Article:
Pasture pipeline systems are one of the most efficient, reliable and cost effective ways to deliver water to grazing livestock. If you have access to well water or clean surface water such as a pond or dugout, you can set up a simple system of pasture pipeline to pump water to paddocks as far away as 2 to 3 miles without a problem. This offers several key advantages compared to other water systems, including lower maintenance and time spent filling water troughs. Also, by having the pipeline buried in the ground you can avoid the risk and hassles of water lines getting damaged by equipment, livestock, weather and UV from the sun.
This workshop will take you through the key steps to setting up a simple pasture pipeline system, including some pretty neat “inventions” from some of the top grazers here in Alberta.
Materials and Tools
- Submersible water pump
- Water source (well, dugout or pond)
- PVC pipe (1″ or 2″ diameter)
- Hitch mounted water plow
- Float valve (large diameter, low pressure valve)
- Water trough, tank or tractor tire
Step 1 – Calculate Water Requirements
If you’re not sure how much water your animals are going to need, this guide from Ropin the Web shows how to calculate the gallons per day your herd will need, and how to calculate the necessary flow rate for your pipeline system.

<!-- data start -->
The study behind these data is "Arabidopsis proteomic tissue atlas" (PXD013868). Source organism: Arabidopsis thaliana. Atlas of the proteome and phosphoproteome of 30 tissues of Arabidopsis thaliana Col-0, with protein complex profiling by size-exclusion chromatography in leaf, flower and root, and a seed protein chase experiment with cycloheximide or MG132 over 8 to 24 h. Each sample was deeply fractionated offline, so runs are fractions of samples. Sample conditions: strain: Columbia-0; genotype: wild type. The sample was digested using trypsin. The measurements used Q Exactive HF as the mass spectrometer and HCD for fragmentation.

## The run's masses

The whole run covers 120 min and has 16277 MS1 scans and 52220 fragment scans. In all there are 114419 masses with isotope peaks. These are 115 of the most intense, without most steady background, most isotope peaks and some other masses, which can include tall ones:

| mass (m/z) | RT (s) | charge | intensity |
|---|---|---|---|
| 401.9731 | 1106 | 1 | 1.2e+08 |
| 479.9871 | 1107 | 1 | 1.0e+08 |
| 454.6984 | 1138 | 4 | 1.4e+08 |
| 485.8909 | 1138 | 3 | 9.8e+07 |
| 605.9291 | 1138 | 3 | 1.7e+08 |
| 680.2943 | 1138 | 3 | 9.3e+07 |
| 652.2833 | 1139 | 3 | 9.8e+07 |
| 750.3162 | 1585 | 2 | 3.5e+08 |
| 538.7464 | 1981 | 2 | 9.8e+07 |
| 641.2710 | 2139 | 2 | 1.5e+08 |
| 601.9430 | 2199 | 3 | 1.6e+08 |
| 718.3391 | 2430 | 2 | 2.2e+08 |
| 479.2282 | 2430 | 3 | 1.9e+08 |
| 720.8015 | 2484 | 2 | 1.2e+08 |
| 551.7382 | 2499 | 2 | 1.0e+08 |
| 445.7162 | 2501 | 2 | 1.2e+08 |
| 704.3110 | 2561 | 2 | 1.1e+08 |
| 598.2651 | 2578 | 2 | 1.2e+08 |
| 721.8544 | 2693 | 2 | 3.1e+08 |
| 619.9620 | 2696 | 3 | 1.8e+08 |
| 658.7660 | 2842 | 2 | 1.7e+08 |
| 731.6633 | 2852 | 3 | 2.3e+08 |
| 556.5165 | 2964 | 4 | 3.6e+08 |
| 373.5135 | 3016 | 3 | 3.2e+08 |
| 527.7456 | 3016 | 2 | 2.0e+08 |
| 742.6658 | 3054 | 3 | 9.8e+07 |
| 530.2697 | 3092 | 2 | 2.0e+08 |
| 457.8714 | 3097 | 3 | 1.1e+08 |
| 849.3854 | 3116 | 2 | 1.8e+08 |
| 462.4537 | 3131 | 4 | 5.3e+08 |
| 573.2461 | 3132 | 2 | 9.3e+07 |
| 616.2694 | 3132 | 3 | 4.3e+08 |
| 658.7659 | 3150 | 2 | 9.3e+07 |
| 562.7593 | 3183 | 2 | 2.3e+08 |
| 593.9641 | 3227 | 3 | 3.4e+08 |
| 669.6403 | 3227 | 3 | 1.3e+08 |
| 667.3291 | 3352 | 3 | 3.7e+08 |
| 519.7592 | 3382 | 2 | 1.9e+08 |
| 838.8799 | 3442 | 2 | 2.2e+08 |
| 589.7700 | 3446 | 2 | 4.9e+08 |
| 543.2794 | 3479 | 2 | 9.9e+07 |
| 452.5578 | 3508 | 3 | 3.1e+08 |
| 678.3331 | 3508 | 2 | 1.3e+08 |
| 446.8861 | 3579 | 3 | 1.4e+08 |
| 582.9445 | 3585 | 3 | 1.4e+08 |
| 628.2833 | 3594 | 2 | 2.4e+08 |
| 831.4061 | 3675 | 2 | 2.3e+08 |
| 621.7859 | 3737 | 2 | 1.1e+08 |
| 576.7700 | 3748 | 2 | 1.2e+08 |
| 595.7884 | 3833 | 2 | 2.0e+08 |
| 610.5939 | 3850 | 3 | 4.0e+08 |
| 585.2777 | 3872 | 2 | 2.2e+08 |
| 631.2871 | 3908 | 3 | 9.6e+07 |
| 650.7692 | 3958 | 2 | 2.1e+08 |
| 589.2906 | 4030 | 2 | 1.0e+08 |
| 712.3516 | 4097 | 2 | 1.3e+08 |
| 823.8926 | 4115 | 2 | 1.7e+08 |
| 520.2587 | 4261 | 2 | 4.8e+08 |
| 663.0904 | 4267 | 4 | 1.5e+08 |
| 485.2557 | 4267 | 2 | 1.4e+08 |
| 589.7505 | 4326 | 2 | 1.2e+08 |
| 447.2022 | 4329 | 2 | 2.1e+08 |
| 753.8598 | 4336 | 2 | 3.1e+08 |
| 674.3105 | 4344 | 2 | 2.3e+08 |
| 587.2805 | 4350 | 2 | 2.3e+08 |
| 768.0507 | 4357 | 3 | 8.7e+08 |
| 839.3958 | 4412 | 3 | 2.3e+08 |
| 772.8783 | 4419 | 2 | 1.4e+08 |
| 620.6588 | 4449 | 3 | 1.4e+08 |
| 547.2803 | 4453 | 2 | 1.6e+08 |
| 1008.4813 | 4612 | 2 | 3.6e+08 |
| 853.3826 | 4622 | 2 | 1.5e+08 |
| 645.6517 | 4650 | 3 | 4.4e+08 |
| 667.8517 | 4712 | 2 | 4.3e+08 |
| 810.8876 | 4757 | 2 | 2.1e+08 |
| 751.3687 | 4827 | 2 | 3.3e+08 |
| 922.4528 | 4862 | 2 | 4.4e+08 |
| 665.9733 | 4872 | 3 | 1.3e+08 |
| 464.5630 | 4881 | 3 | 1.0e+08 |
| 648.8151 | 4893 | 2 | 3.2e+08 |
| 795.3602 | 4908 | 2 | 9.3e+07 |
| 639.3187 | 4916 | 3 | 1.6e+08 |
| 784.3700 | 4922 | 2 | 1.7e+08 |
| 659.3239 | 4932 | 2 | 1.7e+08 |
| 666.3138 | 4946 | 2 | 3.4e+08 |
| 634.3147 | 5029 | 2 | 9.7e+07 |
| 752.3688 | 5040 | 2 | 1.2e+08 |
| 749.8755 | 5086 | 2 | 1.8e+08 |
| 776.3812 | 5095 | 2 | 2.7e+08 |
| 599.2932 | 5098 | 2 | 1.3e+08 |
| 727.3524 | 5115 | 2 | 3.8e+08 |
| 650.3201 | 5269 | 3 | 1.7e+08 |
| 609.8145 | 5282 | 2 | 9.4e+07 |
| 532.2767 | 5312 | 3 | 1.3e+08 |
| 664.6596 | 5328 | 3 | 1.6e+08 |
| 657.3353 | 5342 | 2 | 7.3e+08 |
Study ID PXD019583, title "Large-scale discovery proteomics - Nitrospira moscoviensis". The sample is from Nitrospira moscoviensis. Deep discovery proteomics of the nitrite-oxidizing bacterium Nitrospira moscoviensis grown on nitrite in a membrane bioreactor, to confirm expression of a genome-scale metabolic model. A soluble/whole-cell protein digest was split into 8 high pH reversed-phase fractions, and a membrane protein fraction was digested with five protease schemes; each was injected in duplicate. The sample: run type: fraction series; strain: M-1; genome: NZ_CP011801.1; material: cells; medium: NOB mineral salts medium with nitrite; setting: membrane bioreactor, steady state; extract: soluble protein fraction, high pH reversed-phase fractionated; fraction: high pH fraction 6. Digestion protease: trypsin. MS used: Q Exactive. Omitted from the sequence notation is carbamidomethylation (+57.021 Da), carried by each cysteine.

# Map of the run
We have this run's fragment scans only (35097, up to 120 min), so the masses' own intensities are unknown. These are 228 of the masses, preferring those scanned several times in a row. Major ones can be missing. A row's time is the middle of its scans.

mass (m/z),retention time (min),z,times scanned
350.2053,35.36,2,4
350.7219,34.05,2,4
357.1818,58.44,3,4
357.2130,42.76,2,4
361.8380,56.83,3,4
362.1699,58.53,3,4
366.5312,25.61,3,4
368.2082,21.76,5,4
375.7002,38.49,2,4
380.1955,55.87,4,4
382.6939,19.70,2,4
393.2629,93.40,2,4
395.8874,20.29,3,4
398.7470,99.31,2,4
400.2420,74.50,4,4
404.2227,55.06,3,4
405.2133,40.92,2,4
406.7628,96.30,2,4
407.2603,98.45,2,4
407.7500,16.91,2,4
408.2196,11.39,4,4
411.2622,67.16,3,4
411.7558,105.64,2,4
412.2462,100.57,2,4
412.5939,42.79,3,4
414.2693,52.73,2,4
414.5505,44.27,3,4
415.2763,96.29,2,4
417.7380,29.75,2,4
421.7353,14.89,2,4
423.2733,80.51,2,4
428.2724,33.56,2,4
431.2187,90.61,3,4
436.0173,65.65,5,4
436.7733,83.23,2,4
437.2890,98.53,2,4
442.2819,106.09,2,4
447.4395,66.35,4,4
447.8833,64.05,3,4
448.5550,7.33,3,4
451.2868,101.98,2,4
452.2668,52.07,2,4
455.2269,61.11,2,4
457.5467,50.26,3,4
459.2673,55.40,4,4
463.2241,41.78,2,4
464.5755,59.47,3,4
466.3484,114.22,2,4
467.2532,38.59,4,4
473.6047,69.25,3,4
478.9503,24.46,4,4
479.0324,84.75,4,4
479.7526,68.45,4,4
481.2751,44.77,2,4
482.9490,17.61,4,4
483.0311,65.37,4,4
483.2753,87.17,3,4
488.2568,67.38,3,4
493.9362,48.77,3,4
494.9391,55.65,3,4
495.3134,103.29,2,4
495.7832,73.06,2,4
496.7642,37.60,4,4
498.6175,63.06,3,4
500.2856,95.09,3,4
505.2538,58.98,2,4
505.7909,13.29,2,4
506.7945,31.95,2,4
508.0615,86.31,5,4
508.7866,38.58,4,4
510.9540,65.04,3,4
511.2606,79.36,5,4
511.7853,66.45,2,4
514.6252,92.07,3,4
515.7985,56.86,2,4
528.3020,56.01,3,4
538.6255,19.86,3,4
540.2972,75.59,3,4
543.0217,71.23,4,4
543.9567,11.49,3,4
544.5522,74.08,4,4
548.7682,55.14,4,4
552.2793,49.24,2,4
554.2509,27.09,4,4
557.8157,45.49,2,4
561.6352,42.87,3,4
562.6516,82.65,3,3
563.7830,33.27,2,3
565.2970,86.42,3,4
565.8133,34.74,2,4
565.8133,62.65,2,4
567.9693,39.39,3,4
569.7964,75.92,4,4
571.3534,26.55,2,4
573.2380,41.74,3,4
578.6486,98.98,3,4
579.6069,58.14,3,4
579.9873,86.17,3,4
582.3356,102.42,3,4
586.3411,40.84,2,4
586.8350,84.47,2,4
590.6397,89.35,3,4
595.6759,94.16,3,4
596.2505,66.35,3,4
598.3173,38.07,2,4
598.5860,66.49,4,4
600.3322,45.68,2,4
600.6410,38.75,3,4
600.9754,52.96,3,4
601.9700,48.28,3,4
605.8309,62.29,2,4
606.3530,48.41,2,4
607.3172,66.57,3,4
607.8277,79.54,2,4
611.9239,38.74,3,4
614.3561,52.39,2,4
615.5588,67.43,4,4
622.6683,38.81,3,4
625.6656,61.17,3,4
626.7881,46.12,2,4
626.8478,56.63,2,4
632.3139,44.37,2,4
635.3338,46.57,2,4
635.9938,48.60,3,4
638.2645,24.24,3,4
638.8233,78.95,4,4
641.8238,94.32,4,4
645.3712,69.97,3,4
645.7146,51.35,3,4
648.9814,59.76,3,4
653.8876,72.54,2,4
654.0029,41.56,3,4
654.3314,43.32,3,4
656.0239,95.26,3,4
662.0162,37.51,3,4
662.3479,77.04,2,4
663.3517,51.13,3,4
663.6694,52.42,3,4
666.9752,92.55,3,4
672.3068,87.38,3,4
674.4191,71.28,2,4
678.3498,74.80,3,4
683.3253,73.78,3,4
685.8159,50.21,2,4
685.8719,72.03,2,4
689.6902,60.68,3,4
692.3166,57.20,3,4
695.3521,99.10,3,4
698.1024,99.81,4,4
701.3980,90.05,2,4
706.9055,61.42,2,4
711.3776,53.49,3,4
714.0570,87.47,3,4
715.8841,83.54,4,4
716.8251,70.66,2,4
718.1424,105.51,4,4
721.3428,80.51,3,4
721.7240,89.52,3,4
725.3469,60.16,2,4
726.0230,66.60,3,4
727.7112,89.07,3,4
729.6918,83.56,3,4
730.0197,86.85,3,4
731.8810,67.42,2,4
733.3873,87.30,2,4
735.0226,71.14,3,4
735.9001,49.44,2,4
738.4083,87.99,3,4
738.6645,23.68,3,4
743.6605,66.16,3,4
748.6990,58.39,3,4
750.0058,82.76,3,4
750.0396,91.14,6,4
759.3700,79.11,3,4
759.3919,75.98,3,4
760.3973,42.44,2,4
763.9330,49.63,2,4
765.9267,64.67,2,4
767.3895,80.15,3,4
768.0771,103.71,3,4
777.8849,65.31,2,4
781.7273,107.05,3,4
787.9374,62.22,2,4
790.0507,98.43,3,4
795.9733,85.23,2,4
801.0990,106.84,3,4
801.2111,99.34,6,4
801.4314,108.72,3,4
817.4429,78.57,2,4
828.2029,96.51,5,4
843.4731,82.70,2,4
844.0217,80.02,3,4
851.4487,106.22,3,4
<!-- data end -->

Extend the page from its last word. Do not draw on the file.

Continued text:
Step 2 – Plow Water Lines from Source to Troughs
These water plow systems can typically hold a spool of up to 1,000 ft of 1″ PVC pipe, and it’s a super fast way to get it in the ground. How deep should you set the plow? We’ve heard recommendations between 12″ and 18″ max. Burying your pipe deeper makes it safer from a disc plow or other equipment that could accidentally damage the pipe in the future, but shallower depth allows the pipe to thaw faster in the spring. For climates similar to Alberta, aim for a 12″ depth.
Rather than building your own water plow, there’s a good chance that someone in your area already has one. For anyone in Alberta, contact Alberta Agriculture to ask about borrowing their plow at a very low cost.
Step 3 – Set Up Portable Water Troughs
Christoph Weder from Spirit River Ranch near Rycroft, Alberta demonstrates his innovative, home made portable trough system. By using some old fuel tanks and other cheap building materials he was able to construct a durable water tank that can be dragged to new locations whenever necessary.
Ropin The Web’s “Pasture Pipeline Design” guide includes some really useful information for calculating the peak water usage for yearlings and cow/calf pairs, the required water pressure for various pipe sizes and distances, and some other important design points as well.